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Nincompoopery and other terms.


My dictionary informs me that the proper term for a group of larks is an exaltation. An exaltation of larks! That's wonderful! And it's so descriptively accurate.

You outdoorsmen probably think you're pretty smart and know all the terms for groups of creatures. We'll see about that right now.

Let's start with an easy one, a group of grouse. "Covey," you say, clapping your hands gleefully. But covey means a "family" of grouse. Suppose you have several families of grouse living together: What do you call that? If they're like the families I know, it would be a "mess." Actually, a group of grouse larger than a covey is a pack. In the interest of linguistic purity, it is important to know the difference between a covey and a pack of grouse. To do this you must learn to distinguish between members of the immediate family and distant relations who have moved in for a bit of freeloading. This is not so difficult as you might think. The freeloaders are the grouse that get up at noon, go around unshaven, and keep asking, "What's for supper?"

Here's something a little tougher. What is the proper term for a group of ferrets? Don't just sit there scratching your head--guess. OK, it's a business of ferrets. What business are the ferrets in? I don't know for sure, but it's probably loan-sharking.

The next term is a cinch--a group of geese. Flock is correct, but only if the geese are standing around killing time. If the group of geese is flying, it becomes a skein. If the geese on the water, they're a gaggle. Subtract 50 points from your score if to any of the above you answered "a bunch of gooses."

One of my favorites among the terms for groups of creatures is a crash of rhinoceros. I can imagine an African guide saying to his client, "Shoot, d----it! Here comes the whole bloody crash of rhinoceros!"

You toad hunters out there probably don't even know that a group of toads is called a knot. Personally, I think I'd just as soon come across a crash of rhinoceros as a knot of toad.

Some of my other favorite group terms are:

* A convocation of eagles. (Not to be confused with a convention of Eagles, who are the ones wearing hats.)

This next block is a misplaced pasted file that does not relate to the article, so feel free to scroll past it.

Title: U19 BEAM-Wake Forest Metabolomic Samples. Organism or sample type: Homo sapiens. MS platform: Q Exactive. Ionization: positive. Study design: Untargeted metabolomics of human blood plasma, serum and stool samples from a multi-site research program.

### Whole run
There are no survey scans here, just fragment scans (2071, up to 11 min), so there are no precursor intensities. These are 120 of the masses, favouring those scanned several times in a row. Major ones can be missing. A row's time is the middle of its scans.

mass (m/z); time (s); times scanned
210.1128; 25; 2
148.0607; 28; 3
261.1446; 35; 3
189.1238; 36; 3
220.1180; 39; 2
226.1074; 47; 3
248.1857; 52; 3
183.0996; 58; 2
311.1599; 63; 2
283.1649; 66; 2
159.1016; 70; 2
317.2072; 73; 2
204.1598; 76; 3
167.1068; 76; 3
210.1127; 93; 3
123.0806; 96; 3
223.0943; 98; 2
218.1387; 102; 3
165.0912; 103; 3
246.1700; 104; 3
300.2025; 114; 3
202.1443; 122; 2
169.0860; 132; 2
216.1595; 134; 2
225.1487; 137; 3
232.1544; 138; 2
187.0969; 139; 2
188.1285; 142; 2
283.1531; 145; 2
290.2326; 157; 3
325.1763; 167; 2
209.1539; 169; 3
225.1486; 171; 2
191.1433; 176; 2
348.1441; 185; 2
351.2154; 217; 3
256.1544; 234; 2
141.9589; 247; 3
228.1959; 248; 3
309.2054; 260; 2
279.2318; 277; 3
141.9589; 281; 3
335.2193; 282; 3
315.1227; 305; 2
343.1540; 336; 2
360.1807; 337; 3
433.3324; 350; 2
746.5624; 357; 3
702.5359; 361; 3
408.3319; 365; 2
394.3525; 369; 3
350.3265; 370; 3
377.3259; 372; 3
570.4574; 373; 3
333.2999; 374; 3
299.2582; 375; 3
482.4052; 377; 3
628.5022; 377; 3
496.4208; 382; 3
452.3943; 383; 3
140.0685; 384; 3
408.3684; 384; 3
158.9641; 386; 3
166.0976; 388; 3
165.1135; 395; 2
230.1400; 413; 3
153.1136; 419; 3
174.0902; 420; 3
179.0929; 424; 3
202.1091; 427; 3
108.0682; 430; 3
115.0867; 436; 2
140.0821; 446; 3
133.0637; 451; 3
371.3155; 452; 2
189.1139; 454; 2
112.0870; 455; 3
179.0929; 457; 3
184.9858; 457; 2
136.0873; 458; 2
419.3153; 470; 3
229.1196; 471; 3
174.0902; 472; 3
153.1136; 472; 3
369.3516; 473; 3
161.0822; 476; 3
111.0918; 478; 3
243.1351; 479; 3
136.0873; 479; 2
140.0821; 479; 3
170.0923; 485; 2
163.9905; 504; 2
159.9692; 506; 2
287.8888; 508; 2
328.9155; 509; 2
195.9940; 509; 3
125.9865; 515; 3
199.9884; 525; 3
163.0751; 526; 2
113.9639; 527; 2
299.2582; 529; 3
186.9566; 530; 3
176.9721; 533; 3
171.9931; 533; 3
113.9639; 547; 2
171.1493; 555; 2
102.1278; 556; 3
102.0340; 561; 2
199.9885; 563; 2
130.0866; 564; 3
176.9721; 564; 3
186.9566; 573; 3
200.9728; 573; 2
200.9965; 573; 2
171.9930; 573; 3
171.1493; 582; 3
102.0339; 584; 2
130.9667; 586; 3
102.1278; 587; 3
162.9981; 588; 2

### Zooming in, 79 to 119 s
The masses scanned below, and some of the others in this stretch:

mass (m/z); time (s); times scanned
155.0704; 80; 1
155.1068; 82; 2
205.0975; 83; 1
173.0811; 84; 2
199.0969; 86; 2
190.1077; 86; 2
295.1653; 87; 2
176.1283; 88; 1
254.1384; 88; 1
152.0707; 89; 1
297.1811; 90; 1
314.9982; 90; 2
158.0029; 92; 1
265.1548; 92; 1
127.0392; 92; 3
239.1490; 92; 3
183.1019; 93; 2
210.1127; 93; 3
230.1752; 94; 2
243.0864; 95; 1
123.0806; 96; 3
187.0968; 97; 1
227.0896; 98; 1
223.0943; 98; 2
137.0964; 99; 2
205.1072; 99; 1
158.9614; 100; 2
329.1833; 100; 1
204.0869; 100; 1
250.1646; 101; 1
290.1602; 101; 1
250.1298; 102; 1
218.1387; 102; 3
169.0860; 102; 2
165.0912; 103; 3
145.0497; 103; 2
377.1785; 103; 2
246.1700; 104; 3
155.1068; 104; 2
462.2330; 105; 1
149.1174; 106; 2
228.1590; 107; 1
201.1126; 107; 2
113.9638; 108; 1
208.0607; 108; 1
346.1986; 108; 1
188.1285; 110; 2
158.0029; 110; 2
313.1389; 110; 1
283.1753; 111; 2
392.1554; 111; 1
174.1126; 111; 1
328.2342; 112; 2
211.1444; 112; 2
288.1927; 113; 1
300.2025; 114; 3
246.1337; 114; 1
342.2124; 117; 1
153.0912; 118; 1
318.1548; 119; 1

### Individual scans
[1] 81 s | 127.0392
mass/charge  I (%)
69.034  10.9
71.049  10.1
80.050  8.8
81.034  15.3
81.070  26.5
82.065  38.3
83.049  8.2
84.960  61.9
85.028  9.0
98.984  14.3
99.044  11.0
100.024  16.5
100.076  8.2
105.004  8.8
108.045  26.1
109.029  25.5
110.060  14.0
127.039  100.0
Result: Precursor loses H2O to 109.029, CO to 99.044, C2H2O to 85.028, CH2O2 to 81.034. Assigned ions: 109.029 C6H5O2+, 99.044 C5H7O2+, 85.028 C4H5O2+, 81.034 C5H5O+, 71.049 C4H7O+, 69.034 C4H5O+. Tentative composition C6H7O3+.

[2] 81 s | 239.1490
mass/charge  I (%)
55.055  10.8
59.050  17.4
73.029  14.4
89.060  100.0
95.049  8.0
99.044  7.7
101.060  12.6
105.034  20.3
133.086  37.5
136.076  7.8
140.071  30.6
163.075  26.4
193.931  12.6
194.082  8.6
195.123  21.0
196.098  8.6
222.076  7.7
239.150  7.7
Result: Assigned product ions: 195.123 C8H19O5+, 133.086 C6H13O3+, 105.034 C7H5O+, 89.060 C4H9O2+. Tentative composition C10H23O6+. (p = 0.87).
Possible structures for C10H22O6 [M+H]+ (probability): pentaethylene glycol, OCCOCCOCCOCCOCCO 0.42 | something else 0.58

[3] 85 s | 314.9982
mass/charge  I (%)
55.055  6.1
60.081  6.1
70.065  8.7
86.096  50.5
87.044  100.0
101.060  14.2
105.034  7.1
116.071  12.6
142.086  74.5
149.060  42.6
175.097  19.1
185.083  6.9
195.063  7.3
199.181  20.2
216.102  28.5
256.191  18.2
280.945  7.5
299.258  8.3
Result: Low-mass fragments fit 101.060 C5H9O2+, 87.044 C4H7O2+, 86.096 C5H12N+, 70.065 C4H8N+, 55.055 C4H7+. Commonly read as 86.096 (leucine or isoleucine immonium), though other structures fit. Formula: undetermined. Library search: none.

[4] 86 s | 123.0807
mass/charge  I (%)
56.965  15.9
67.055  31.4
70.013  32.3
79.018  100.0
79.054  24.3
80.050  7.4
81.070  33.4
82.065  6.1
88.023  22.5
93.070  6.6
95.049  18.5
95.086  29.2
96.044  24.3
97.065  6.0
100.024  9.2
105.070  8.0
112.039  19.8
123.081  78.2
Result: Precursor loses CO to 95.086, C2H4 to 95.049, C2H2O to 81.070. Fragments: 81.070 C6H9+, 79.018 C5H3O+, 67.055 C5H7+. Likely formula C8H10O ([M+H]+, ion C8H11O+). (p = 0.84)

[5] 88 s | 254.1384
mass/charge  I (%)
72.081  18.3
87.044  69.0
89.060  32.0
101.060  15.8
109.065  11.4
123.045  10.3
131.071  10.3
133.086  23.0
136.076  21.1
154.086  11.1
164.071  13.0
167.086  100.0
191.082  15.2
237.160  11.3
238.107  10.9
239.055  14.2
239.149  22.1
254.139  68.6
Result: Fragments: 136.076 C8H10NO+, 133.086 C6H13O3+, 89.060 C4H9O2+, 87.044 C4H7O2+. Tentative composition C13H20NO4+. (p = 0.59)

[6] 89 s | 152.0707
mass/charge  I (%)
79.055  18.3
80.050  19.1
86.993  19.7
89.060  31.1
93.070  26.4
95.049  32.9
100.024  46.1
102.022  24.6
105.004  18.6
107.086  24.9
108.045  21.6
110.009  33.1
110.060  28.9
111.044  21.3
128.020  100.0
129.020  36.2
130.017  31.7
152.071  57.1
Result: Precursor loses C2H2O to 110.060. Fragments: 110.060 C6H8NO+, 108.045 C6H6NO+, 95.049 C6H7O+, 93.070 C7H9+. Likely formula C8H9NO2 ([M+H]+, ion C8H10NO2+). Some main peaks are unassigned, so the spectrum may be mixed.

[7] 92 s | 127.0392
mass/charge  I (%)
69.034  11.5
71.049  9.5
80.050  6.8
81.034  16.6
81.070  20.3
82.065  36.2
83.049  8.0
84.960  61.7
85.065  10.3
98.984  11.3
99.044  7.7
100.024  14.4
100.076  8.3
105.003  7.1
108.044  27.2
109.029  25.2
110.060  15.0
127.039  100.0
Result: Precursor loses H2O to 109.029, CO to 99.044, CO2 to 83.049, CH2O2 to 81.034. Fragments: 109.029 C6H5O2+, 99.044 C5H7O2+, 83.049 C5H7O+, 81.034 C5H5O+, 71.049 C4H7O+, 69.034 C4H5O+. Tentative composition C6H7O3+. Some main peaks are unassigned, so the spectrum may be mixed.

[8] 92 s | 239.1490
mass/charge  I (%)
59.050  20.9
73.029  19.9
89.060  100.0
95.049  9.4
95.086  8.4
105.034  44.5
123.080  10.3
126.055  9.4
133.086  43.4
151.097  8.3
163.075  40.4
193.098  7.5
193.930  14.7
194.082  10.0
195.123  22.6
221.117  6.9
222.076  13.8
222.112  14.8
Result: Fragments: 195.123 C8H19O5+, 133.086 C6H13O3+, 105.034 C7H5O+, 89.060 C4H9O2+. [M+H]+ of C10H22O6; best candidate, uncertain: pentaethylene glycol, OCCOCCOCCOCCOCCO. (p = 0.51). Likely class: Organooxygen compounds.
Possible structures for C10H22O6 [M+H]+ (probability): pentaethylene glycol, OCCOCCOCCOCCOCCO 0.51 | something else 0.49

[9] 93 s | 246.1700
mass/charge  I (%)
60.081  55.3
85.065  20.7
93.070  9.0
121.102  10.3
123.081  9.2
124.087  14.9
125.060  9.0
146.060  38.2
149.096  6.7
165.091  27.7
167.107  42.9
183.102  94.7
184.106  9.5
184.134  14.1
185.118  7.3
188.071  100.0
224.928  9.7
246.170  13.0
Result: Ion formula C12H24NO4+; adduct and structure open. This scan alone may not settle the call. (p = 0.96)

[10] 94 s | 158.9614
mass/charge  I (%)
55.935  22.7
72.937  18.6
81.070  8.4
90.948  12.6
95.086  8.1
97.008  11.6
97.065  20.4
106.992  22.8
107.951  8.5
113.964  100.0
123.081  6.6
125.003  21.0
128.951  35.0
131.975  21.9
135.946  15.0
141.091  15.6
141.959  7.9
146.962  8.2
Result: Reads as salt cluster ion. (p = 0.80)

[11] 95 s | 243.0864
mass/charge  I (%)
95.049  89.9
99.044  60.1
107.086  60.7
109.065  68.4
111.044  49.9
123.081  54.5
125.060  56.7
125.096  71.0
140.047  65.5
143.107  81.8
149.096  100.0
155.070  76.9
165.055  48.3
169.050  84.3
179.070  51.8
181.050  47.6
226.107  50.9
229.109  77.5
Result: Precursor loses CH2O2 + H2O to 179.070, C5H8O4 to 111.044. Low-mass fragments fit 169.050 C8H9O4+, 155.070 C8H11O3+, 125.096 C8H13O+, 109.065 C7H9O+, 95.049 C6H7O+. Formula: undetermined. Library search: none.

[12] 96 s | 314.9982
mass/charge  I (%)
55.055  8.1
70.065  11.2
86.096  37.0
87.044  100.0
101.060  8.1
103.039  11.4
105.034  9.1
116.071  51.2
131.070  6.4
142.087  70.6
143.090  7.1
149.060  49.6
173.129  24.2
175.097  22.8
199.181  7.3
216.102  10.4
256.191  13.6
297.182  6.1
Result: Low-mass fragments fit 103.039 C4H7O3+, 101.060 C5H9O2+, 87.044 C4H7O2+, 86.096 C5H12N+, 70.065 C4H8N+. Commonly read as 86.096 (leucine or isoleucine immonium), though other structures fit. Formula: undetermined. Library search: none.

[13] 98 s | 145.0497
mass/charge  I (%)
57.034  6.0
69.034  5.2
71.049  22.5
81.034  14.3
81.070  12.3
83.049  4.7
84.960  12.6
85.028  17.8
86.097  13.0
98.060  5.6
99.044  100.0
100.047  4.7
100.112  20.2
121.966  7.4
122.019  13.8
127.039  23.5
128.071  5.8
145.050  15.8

* A charm of hummingbirds.

* A skulk of foxes.

* A chattering of starlings.

* A mustering of storks.

* An unkindness of ravens.

* A siege of herons.

* A leap of leopards.

* A murder of crows.

* A screaming meemie of snakes.

(I just tossed that in.)

To finish off this quiz and give you a chance to redeem yourself, here are two easy ones--a group of elk and a group of bears. The answers are a gang of elk and a sloth of bears. Surely you and your fellow outdoorsmen say things like, "All at once I found myself right in the middle of this gang of elk," or maybe, "Look, Fred! Here comes a sloth of bears! Run!"

I myself use all of the above terms, although it has been some time since I've come upon a leap of leopards. Actually, when it comes to group terms, I prefer "a whole mess of," which is easy to remember in tense situations, such as when a sloth of bears is heading your way.

Sadly, there are no group names for outdoorsmen, who deserve their own group terms just as much as do other wild creatures. In the interest of lexicography, I have invented my own group terms.

Let's begin with Cub Scouts. As with geese, the group terms vary according to what the Cubs are doing. If they are meeting at someone else's house, for example, they are referred to as a den. If they are meeting at your house, they are a din of Cub Scouts, a very important distinction, believe me! A group of den mothers, the adult leaders of Cubs, is a frazzle. Collectively, the husbands of den mothers are the weekly poker game.

There are different names for groups of fishermen in different situations. A group of fishermen driving out to begin a day of fishing is an exuberance. If the day turns out to be unsuccessful, the group is variously referred to as a sulk or a grumble. Fishermen surprised by a herd of mean cows (sometimes known as a mayhem of cows) become a panic of anglers or sometimes a skein of anglers. A group of ice fishermen is a chatter or a chill, although the term loony is often used, particularly by wives of ice fishermen.

As a group, spouses of fishermen off on a three-day lark, or even an exaltation of larks, are variously a crash of wives, a leap of wives, or sometimes a murder of wives. Often a single wife will appear to be a whole group under these circumstances and it is all right to use the appropriate group term, if you get the chance and think it will do any good.

Strangely enough, there are few interesting group names for hunters. For example, a group of lost hunters is referred to as "a group of lost hunters," although wives will occasionally refer to such a group as a nincompoopery. A boast of hunters refers to any group of hunters larger than one. A tedium is any group of hunters who get started talking about their first deer, first elk, or any of their other firsts, of which there are whole exaltations.

As a child, I once joined a berserk of kid campers heading for home after a mountain lion screamed near our camp. It might have been a whole pride of mountain lions, for all I know, but even one was excessive.

A whiff of skunk trappers is one of my favorite group terms, as is a cramp of camp cooks.

But what's that? Did I just hear a lark beckoning me? Gee, it may even be several larks, a whole exaltation of them. It's been a long time since I've gone off on an exaltation. If there's not a leap of wife outside my door, I might go investigate.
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Title Annotation:English group terms; humor
Author:McManus, Patrick
Publication:Saturday Evening Post
Date:Apr 1, 1991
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